by Harry S. Slaver and Jeffrey J. Matthews, editors
Lexington, Ky.: University Press of Kentucky, 2008. Pp. xvi, 220+.
Illus., notes, biblio., index. $32.50. ISBN:0813125138
Using a series of short profiles, the authors examine the professional and personal experiences, and the approach to command that underlay the careers of nine notable American commanders, George Washington, U.S. Grant, George C. Marshall, Dwight D. Eisenhower, Lewis "Chesty" Puller, Henry "Hap" Arnold, Hyman Rickover, Harold "Hal" Moore, and Colin Powell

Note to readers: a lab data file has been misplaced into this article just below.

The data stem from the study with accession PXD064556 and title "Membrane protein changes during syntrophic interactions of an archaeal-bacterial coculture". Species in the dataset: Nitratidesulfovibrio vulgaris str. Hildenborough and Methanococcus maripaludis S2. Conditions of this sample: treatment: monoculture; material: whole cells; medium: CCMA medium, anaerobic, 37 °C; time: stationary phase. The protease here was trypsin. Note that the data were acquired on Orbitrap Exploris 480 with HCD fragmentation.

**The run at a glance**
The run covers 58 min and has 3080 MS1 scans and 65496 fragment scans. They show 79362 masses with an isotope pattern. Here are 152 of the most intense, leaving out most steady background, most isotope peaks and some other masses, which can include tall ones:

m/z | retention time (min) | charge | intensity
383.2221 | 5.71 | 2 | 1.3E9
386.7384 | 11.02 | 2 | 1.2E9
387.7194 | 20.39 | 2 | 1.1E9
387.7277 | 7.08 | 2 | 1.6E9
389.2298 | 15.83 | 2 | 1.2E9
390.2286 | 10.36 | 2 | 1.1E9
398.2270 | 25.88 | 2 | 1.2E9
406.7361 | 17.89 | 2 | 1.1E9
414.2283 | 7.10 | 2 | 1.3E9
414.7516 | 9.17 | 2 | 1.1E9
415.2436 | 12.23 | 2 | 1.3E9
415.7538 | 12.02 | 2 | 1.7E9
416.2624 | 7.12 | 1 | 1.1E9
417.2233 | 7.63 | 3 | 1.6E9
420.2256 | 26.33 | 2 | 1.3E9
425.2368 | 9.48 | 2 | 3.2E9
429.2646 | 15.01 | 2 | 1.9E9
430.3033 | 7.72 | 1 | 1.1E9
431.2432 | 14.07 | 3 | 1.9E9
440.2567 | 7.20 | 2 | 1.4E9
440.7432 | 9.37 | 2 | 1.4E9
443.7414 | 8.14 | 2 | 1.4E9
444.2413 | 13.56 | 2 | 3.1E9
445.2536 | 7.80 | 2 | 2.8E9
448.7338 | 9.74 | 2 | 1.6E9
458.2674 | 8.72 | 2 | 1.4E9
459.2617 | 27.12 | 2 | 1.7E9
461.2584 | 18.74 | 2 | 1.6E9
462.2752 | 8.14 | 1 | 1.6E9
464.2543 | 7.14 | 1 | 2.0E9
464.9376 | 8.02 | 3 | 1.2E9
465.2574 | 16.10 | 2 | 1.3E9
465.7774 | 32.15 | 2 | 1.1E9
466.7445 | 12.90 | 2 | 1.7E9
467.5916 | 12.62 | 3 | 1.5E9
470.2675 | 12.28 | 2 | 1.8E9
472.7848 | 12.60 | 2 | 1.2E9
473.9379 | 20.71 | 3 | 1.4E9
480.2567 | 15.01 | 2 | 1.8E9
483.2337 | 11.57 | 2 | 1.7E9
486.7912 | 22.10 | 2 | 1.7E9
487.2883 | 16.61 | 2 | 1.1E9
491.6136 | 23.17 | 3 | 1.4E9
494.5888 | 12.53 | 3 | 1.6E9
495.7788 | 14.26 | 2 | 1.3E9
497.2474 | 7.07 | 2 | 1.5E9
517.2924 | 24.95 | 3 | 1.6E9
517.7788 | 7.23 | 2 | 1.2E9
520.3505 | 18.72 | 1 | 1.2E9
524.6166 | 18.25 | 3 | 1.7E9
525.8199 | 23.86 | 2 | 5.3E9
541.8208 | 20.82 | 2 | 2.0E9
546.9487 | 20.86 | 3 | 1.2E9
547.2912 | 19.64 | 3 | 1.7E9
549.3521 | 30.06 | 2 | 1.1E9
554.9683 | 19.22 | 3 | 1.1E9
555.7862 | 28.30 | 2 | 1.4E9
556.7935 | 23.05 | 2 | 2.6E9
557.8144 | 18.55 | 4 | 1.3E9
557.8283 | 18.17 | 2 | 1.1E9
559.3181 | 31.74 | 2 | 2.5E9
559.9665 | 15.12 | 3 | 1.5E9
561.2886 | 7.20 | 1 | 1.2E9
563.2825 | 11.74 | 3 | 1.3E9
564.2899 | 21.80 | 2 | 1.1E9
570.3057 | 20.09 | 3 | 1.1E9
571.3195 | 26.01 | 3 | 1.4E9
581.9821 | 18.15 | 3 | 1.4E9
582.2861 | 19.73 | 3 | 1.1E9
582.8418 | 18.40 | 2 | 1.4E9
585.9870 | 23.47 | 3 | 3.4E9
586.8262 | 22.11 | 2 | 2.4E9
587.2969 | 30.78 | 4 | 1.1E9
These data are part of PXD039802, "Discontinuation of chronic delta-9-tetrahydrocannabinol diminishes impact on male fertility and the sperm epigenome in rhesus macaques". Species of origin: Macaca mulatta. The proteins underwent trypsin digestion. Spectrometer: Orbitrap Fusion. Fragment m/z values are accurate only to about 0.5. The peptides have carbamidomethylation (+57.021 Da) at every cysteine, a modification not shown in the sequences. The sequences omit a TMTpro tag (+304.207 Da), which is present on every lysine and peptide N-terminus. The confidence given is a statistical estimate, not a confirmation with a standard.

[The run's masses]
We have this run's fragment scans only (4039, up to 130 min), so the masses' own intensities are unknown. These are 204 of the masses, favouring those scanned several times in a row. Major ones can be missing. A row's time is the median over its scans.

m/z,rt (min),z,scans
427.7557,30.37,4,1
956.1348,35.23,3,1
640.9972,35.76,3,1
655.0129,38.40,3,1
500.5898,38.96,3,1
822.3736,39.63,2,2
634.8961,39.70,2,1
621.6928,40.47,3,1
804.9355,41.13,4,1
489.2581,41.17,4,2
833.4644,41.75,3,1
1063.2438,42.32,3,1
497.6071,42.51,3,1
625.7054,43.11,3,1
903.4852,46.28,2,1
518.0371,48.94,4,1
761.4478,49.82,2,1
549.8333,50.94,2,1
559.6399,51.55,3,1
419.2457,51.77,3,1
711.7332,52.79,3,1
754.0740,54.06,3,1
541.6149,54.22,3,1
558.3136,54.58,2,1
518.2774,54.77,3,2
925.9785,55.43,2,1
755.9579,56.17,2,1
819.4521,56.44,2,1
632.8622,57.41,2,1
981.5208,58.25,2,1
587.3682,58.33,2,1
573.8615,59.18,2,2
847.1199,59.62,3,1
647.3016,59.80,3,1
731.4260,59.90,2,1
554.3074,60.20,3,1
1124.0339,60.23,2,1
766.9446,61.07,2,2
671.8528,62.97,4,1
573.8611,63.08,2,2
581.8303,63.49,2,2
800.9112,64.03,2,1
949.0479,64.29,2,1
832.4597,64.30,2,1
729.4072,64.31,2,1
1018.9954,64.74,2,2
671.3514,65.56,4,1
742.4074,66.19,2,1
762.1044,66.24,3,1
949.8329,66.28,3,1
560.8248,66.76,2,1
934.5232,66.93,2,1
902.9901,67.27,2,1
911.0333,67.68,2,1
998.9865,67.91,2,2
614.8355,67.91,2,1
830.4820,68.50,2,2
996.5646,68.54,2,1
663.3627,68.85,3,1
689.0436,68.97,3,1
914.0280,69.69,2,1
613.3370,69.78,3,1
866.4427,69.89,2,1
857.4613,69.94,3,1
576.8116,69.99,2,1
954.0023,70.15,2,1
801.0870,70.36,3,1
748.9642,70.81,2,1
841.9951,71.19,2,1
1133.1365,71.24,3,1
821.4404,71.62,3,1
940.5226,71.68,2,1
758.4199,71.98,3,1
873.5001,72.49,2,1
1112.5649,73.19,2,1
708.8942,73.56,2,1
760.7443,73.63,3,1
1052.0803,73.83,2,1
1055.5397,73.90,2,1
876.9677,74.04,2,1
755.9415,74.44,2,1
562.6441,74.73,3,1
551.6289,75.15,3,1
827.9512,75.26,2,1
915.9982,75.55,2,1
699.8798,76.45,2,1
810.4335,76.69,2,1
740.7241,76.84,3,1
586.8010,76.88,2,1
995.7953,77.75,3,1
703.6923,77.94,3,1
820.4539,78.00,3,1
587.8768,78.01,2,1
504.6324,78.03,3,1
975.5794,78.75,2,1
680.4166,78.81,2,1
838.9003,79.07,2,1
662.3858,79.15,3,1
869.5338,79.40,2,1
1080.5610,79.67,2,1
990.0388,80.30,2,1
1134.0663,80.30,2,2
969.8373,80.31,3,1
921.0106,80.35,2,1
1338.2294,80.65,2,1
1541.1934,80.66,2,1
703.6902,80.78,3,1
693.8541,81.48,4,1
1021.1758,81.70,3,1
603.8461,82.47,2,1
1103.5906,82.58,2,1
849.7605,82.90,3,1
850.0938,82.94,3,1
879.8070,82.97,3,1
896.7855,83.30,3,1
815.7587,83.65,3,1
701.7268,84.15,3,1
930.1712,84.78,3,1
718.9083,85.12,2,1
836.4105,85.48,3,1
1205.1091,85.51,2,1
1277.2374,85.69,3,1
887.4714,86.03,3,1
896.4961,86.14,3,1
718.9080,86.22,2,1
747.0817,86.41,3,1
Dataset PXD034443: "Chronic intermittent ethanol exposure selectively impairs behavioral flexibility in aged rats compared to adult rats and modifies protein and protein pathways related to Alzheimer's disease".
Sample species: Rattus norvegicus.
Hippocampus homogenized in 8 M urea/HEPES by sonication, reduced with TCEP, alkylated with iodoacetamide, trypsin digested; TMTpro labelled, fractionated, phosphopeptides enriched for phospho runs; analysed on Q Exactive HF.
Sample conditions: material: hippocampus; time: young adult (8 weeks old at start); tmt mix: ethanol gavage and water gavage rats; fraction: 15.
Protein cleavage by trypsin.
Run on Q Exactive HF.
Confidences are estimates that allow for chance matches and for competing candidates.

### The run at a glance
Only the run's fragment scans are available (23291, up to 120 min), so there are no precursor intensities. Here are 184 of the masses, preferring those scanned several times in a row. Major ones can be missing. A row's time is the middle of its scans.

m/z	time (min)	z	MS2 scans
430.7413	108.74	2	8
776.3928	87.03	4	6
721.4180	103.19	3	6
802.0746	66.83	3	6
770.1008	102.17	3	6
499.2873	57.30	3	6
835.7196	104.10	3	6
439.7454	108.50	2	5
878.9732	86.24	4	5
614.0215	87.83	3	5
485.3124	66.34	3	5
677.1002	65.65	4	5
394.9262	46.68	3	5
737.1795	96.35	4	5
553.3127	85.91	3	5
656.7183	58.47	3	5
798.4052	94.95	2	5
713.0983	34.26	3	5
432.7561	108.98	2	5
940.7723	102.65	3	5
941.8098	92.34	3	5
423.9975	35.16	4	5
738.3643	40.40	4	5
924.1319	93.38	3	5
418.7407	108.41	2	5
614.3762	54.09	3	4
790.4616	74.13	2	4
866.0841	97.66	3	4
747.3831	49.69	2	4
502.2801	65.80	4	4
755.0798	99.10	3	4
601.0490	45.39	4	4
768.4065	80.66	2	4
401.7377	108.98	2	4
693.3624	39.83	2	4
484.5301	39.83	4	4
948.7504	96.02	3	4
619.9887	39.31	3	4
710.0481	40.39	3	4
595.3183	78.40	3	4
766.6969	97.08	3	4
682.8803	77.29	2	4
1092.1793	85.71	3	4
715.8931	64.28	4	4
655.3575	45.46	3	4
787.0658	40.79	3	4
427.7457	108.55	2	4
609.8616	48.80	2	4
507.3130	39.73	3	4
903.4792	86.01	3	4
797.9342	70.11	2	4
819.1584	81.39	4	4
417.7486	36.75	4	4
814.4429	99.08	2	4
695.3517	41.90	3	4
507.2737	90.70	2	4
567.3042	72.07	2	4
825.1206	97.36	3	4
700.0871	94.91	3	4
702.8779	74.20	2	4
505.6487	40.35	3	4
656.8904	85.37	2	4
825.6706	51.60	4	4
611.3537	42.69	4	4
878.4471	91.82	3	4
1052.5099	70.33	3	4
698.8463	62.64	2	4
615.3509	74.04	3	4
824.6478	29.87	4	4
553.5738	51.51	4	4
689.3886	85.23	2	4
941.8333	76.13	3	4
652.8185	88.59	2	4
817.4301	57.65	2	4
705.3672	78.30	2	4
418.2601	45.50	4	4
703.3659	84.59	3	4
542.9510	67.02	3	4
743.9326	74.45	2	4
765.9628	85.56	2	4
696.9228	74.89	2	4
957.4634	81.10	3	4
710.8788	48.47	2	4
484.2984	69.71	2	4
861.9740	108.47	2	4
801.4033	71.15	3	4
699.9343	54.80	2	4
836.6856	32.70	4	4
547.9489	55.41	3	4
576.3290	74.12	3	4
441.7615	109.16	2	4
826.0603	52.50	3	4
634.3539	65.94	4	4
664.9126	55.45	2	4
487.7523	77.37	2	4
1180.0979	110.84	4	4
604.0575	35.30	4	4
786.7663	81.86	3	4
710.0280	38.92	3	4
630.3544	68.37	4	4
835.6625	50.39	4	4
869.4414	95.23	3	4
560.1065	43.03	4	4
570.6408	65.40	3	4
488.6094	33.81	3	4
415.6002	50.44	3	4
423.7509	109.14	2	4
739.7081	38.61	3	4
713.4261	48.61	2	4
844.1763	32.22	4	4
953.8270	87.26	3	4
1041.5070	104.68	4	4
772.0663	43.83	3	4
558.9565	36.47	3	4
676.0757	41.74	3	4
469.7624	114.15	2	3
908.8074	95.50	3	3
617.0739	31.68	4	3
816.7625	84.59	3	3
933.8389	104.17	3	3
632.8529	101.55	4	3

Although one might argue with the choices -- why some of these and not Winfield Scott, Anthony Wayne, Raymond Spruance, or a host of others? -- the profiles are excellent and reveal a number of common characteristics. Despite the fact that all of these men had widely differing experiences and displayed very different approaches to command, what emerges is the importance of their character and their mastery of their craft as critical determinants of their success.
A good read for anyone interested in the art of command.